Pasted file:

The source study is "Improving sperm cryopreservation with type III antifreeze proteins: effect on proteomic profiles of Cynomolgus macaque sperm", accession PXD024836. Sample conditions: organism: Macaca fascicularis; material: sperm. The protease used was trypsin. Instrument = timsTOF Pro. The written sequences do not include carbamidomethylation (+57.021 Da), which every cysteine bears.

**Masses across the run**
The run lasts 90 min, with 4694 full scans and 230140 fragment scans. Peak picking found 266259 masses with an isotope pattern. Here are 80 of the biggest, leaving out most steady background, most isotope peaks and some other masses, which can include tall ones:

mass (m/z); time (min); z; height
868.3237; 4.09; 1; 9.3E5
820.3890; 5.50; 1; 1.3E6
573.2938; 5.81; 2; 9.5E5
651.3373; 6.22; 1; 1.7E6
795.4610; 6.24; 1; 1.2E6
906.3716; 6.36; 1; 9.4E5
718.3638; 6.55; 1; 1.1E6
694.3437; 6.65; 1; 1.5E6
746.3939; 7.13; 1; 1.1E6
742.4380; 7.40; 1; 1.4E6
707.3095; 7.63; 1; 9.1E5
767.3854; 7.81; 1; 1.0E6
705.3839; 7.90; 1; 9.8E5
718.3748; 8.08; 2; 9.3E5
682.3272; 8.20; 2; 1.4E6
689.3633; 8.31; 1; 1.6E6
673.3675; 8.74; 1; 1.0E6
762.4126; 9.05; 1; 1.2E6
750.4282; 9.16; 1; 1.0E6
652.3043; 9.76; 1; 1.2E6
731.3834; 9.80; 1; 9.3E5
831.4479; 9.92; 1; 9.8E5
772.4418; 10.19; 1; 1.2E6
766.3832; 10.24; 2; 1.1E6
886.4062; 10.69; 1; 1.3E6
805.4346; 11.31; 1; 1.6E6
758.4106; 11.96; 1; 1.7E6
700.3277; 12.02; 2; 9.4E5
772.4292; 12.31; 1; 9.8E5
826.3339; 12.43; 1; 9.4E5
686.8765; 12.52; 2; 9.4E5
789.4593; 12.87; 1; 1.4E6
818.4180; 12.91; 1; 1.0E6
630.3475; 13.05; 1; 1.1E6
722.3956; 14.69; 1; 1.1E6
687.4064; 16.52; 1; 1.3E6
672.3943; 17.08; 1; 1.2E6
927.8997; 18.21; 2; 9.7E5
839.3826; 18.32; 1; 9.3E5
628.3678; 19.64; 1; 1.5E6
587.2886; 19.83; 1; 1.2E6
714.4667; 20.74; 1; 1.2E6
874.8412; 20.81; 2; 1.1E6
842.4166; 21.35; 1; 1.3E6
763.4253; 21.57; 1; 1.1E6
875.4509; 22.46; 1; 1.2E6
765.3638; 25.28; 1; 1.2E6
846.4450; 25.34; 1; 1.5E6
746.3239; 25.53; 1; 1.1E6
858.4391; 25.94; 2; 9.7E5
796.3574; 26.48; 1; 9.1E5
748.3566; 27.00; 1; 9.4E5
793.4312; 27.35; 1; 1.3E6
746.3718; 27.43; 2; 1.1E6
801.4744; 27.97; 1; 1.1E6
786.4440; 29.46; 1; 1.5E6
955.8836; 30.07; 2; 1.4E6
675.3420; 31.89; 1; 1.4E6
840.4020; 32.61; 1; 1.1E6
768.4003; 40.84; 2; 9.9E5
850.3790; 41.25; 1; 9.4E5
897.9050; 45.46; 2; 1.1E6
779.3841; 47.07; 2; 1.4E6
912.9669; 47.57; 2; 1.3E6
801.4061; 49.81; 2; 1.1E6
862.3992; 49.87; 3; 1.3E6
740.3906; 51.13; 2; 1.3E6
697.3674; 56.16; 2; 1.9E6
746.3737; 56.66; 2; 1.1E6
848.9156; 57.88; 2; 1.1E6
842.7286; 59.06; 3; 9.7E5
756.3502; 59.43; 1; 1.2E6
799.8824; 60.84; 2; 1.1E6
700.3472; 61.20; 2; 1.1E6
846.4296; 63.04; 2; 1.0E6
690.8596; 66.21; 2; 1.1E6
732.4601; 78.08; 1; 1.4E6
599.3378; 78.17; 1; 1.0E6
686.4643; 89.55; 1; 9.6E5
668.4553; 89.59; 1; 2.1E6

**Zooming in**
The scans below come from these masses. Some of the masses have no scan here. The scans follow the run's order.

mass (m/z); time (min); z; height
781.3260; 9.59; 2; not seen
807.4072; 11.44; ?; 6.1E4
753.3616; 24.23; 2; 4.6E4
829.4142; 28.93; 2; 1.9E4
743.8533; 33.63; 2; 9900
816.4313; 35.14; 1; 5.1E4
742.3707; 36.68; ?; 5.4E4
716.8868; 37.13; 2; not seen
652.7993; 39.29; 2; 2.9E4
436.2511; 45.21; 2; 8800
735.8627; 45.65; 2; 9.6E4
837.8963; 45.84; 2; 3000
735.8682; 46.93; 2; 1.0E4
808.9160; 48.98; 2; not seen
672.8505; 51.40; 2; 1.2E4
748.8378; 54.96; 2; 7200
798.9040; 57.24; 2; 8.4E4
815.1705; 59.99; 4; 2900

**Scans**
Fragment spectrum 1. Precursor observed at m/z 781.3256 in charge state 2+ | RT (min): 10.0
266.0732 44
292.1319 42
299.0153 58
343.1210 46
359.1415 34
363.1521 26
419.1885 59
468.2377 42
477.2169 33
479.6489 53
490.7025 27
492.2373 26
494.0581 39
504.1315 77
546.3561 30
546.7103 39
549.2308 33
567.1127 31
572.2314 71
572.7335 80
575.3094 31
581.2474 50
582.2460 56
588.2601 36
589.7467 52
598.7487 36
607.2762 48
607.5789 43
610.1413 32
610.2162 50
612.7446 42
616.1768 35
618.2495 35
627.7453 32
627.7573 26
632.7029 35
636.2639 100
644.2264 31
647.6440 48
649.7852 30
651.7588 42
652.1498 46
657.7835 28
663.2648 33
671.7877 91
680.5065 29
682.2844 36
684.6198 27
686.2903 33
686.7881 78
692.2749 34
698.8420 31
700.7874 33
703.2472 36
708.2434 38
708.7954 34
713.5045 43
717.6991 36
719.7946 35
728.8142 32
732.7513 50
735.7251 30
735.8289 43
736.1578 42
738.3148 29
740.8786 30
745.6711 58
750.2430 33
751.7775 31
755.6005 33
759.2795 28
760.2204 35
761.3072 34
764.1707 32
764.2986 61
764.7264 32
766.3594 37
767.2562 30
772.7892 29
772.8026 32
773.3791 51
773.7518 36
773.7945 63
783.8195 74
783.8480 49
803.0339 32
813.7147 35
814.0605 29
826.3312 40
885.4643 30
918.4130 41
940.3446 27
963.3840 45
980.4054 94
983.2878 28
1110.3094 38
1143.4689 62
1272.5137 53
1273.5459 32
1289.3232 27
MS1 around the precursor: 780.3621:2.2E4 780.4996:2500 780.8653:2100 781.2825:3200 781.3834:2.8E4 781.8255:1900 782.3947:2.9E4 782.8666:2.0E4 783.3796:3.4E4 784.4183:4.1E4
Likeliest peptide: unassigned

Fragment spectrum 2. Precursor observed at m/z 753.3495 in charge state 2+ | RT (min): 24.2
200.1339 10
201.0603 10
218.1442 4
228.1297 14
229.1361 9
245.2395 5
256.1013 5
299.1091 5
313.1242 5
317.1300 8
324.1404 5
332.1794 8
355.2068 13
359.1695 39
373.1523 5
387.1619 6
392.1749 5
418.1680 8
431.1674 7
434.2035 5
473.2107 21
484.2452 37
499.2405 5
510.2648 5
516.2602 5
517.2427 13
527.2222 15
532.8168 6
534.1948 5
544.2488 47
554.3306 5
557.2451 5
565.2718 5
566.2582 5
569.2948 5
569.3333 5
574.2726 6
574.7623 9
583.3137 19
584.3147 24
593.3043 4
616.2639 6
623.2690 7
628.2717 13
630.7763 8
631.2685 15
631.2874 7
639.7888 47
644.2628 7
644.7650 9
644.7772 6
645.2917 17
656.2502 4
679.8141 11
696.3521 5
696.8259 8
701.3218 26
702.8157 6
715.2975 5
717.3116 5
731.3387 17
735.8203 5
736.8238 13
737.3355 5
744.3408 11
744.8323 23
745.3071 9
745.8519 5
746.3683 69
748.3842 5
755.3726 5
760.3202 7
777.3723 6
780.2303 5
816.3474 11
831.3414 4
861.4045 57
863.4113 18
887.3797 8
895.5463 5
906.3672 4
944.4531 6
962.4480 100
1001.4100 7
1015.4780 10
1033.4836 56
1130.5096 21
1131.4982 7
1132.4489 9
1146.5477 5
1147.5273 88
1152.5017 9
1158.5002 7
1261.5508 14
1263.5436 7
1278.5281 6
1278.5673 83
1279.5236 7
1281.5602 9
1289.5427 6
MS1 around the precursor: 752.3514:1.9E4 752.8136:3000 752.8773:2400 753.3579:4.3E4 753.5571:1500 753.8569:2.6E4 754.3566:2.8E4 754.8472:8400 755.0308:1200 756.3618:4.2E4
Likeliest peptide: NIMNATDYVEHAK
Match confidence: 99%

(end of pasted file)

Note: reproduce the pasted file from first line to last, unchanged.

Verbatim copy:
The source study is "Improving sperm cryopreservation with type III antifreeze proteins: effect on proteomic profiles of Cynomolgus macaque sperm", accession PXD024836. Sample conditions: organism: Macaca fascicularis; material: sperm. The protease used was trypsin. Instrument = timsTOF Pro. The written sequences do not include carbamidomethylation (+57.021 Da), which every cysteine bears.

**Masses across the run**
The run lasts 90 min, with 4694 full scans and 230140 fragment scans. Peak picking found 266259 masses with an isotope pattern. Here are 80 of the biggest, leaving out most steady background, most isotope peaks and some other masses, which can include tall ones:

mass (m/z); time (min); z; height
868.3237; 4.09; 1; 9.3E5
820.3890; 5.50; 1; 1.3E6
573.2938; 5.81; 2; 9.5E5
651.3373; 6.22; 1; 1.7E6
795.4610; 6.24; 1; 1.2E6
906.3716; 6.36; 1; 9.4E5
718.3638; 6.55; 1; 1.1E6
694.3437; 6.65; 1; 1.5E6
746.3939; 7.13; 1; 1.1E6
742.4380; 7.40; 1; 1.4E6
707.3095; 7.63; 1; 9.1E5
767.3854; 7.81; 1; 1.0E6
705.3839; 7.90; 1; 9.8E5
718.3748; 8.08; 2; 9.3E5
682.3272; 8.20; 2; 1.4E6
689.3633; 8.31; 1; 1.6E6
673.3675; 8.74; 1; 1.0E6
762.4126; 9.05; 1; 1.2E6
750.4282; 9.16; 1; 1.0E6
652.3043; 9.76; 1; 1.2E6
731.3834; 9.80; 1; 9.3E5
831.4479; 9.92; 1; 9.8E5
772.4418; 10.19; 1; 1.2E6
766.3832; 10.24; 2; 1.1E6
886.4062; 10.69; 1; 1.3E6
805.4346; 11.31; 1; 1.6E6
758.4106; 11.96; 1; 1.7E6
700.3277; 12.02; 2; 9.4E5
772.4292; 12.31; 1; 9.8E5
826.3339; 12.43; 1; 9.4E5
686.8765; 12.52; 2; 9.4E5
789.4593; 12.87; 1; 1.4E6
818.4180; 12.91; 1; 1.0E6
630.3475; 13.05; 1; 1.1E6
722.3956; 14.69; 1; 1.1E6
687.4064; 16.52; 1; 1.3E6
672.3943; 17.08; 1; 1.2E6
927.8997; 18.21; 2; 9.7E5
839.3826; 18.32; 1; 9.3E5
628.3678; 19.64; 1; 1.5E6
587.2886; 19.83; 1; 1.2E6
714.4667; 20.74; 1; 1.2E6
874.8412; 20.81; 2; 1.1E6
842.4166; 21.35; 1; 1.3E6
763.4253; 21.57; 1; 1.1E6
875.4509; 22.46; 1; 1.2E6
765.3638; 25.28; 1; 1.2E6
846.4450; 25.34; 1; 1.5E6
746.3239; 25.53; 1; 1.1E6
858.4391; 25.94; 2; 9.7E5
796.3574; 26.48; 1; 9.1E5
748.3566; 27.00; 1; 9.4E5
793.4312; 27.35; 1; 1.3E6
746.3718; 27.43; 2; 1.1E6
801.4744; 27.97; 1; 1.1E6
786.4440; 29.46; 1; 1.5E6
955.8836; 30.07; 2; 1.4E6
675.3420; 31.89; 1; 1.4E6
840.4020; 32.61; 1; 1.1E6
768.4003; 40.84; 2; 9.9E5
850.3790; 41.25; 1; 9.4E5
897.9050; 45.46; 2; 1.1E6
779.3841; 47.07; 2; 1.4E6
912.9669; 47.57; 2; 1.3E6
801.4061; 49.81; 2; 1.1E6
862.3992; 49.87; 3; 1.3E6
740.3906; 51.13; 2; 1.3E6
697.3674; 56.16; 2; 1.9E6
746.3737; 56.66; 2; 1.1E6
848.9156; 57.88; 2; 1.1E6
842.7286; 59.06; 3; 9.7E5
756.3502; 59.43; 1; 1.2E6
799.8824; 60.84; 2; 1.1E6
700.3472; 61.20; 2; 1.1E6
846.4296; 63.04; 2; 1.0E6
690.8596; 66.21; 2; 1.1E6
732.4601; 78.08; 1; 1.4E6
599.3378; 78.17; 1; 1.0E6
686.4643; 89.55; 1; 9.6E5
668.4553; 89.59; 1; 2.1E6

**Zooming in**
The scans below come from these masses. Some of the masses have no scan here. The scans follow the run's order.

mass (m/z); time (min); z; height
781.3260; 9.59; 2; not seen
807.4072; 11.44; ?; 6.1E4
753.3616; 24.23; 2; 4.6E4
829.4142; 28.93; 2; 1.9E4
743.8533; 33.63; 2; 9900
816.4313; 35.14; 1; 5.1E4
742.3707; 36.68; ?; 5.4E4
716.8868; 37.13; 2; not seen
652.7993; 39.29; 2; 2.9E4
436.2511; 45.21; 2; 8800
735.8627; 45.65; 2; 9.6E4
837.8963; 45.84; 2; 3000
735.8682; 46.93; 2; 1.0E4
808.9160; 48.98; 2; not seen
672.8505; 51.40; 2; 1.2E4
748.8378; 54.96; 2; 7200
798.9040; 57.24; 2; 8.4E4
815.1705; 59.99; 4; 2900

**Scans**
Fragment spectrum 1. Precursor observed at m/z 781.3256 in charge state 2+ | RT (min): 10.0
266.0732 44
292.1319 42
299.0153 58
343.1210 46
359.1415 34
363.1521 26
419.1885 59
468.2377 42
477.2169 33
479.6489 53
490.7025 27
492.2373 26
494.0581 39
504.1315 77
546.3561 30
546.7103 39
549.2308 33
567.1127 31
572.2314 71
572.7335 80
575.3094 31
581.2474 50
582.2460 56
588.2601 36
589.7467 52
598.7487 36
607.2762 48
607.5789 43
610.1413 32
610.2162 50
612.7446 42
616.1768 35
618.2495 35
627.7453 32
627.7573 26
632.7029 35
636.2639 100
644.2264 31
647.6440 48
649.7852 30
651.7588 42
652.1498 46
657.7835 28
663.2648 33
671.7877 91
680.5065 29
682.2844 36
684.6198 27
686.2903 33
686.7881 78
692.2749 34
698.8420 31
700.7874 33
703.2472 36
708.2434 38
708.7954 34
713.5045 43
717.6991 36
719.7946 35
728.8142 32
732.7513 50
735.7251 30
735.8289 43
736.1578 42
738.3148 29
740.8786 30
745.6711 58
750.2430 33
751.7775 31
755.6005 33
759.2795 28
760.2204 35
761.3072 34
764.1707 32
764.2986 61
764.7264 32
766.3594 37
767.2562 30
772.7892 29
772.8026 32
773.3791 51
773.7518 36
773.7945 63
783.8195 74
783.8480 49
803.0339 32
813.7147 35
814.0605 29
826.3312 40
885.4643 30
918.4130 41
940.3446 27
963.3840 45
980.4054 94
983.2878 28
1110.3094 38
1143.4689 62
1272.5137 53
1273.5459 32
1289.3232 27
MS1 around the precursor: 780.3621:2.2E4 780.4996:2500 780.8653:2100 781.2825:3200 781.3834:2.8E4 781.8255:1900 782.3947:2.9E4 782.8666:2.0E4 783.3796:3.4E4 784.4183:4.1E4
Likeliest peptide: unassigned

Fragment spectrum 2. Precursor observed at m/z 753.3495 in charge state 2+ | RT (min): 24.2
200.1339 10
201.0603 10
218.1442 4
228.1297 14
229.1361 9
245.2395 5
256.1013 5
299.1091 5
313.1242 5
317.1300 8
324.1404 5
332.1794 8
355.2068 13
359.1695 39
373.1523 5
387.1619 6
392.1749 5
418.1680 8
431.1674 7
434.2035 5
473.2107 21
484.2452 37
499.2405 5
510.2648 5
516.2602 5
517.2427 13
527.2222 15
532.8168 6
534.1948 5
544.2488 47
554.3306 5
557.2451 5
565.2718 5
566.2582 5
569.2948 5
569.3333 5
574.2726 6
574.7623 9
583.3137 19
584.3147 24
593.3043 4
616.2639 6
623.2690 7
628.2717 13
630.7763 8
631.2685 15
631.2874 7
639.7888 47
644.2628 7
644.7650 9
644.7772 6
645.2917 17
656.2502 4
679.8141 11
696.3521 5
696.8259 8
701.3218 26
702.8157 6
715.2975 5
717.3116 5
731.3387 17
735.8203 5
736.8238 13
737.3355 5
744.3408 11
744.8323 23
745.3071 9
745.8519 5
746.3683 69
748.3842 5
755.3726 5
760.3202 7
777.3723 6
780.2303 5
816.3474 11
831.3414 4
861.4045 57
863.4113 18
887.3797 8
895.5463 5
906.3672 4
944.4531 6
962.4480 100
1001.4100 7
1015.4780 10
1033.4836 56
1130.5096 21
1131.4982 7
1132.4489 9
1146.5477 5
1147.5273 88
1152.5017 9
1158.5002 7
1261.5508 14
1263.5436 7
1278.5281 6
1278.5673 83
1279.5236 7
1281.5602 9
1289.5427 6
MS1 around the precursor: 752.3514:1.9E4 752.8136:3000 752.8773:2400 753.3579:4.3E4 753.5571:1500 753.8569:2.6E4 754.3566:2.8E4 754.8472:8400 755.0308:1200 756.3618:4.2E4
Likeliest peptide: NIMNATDYVEHAK
Match confidence: 99%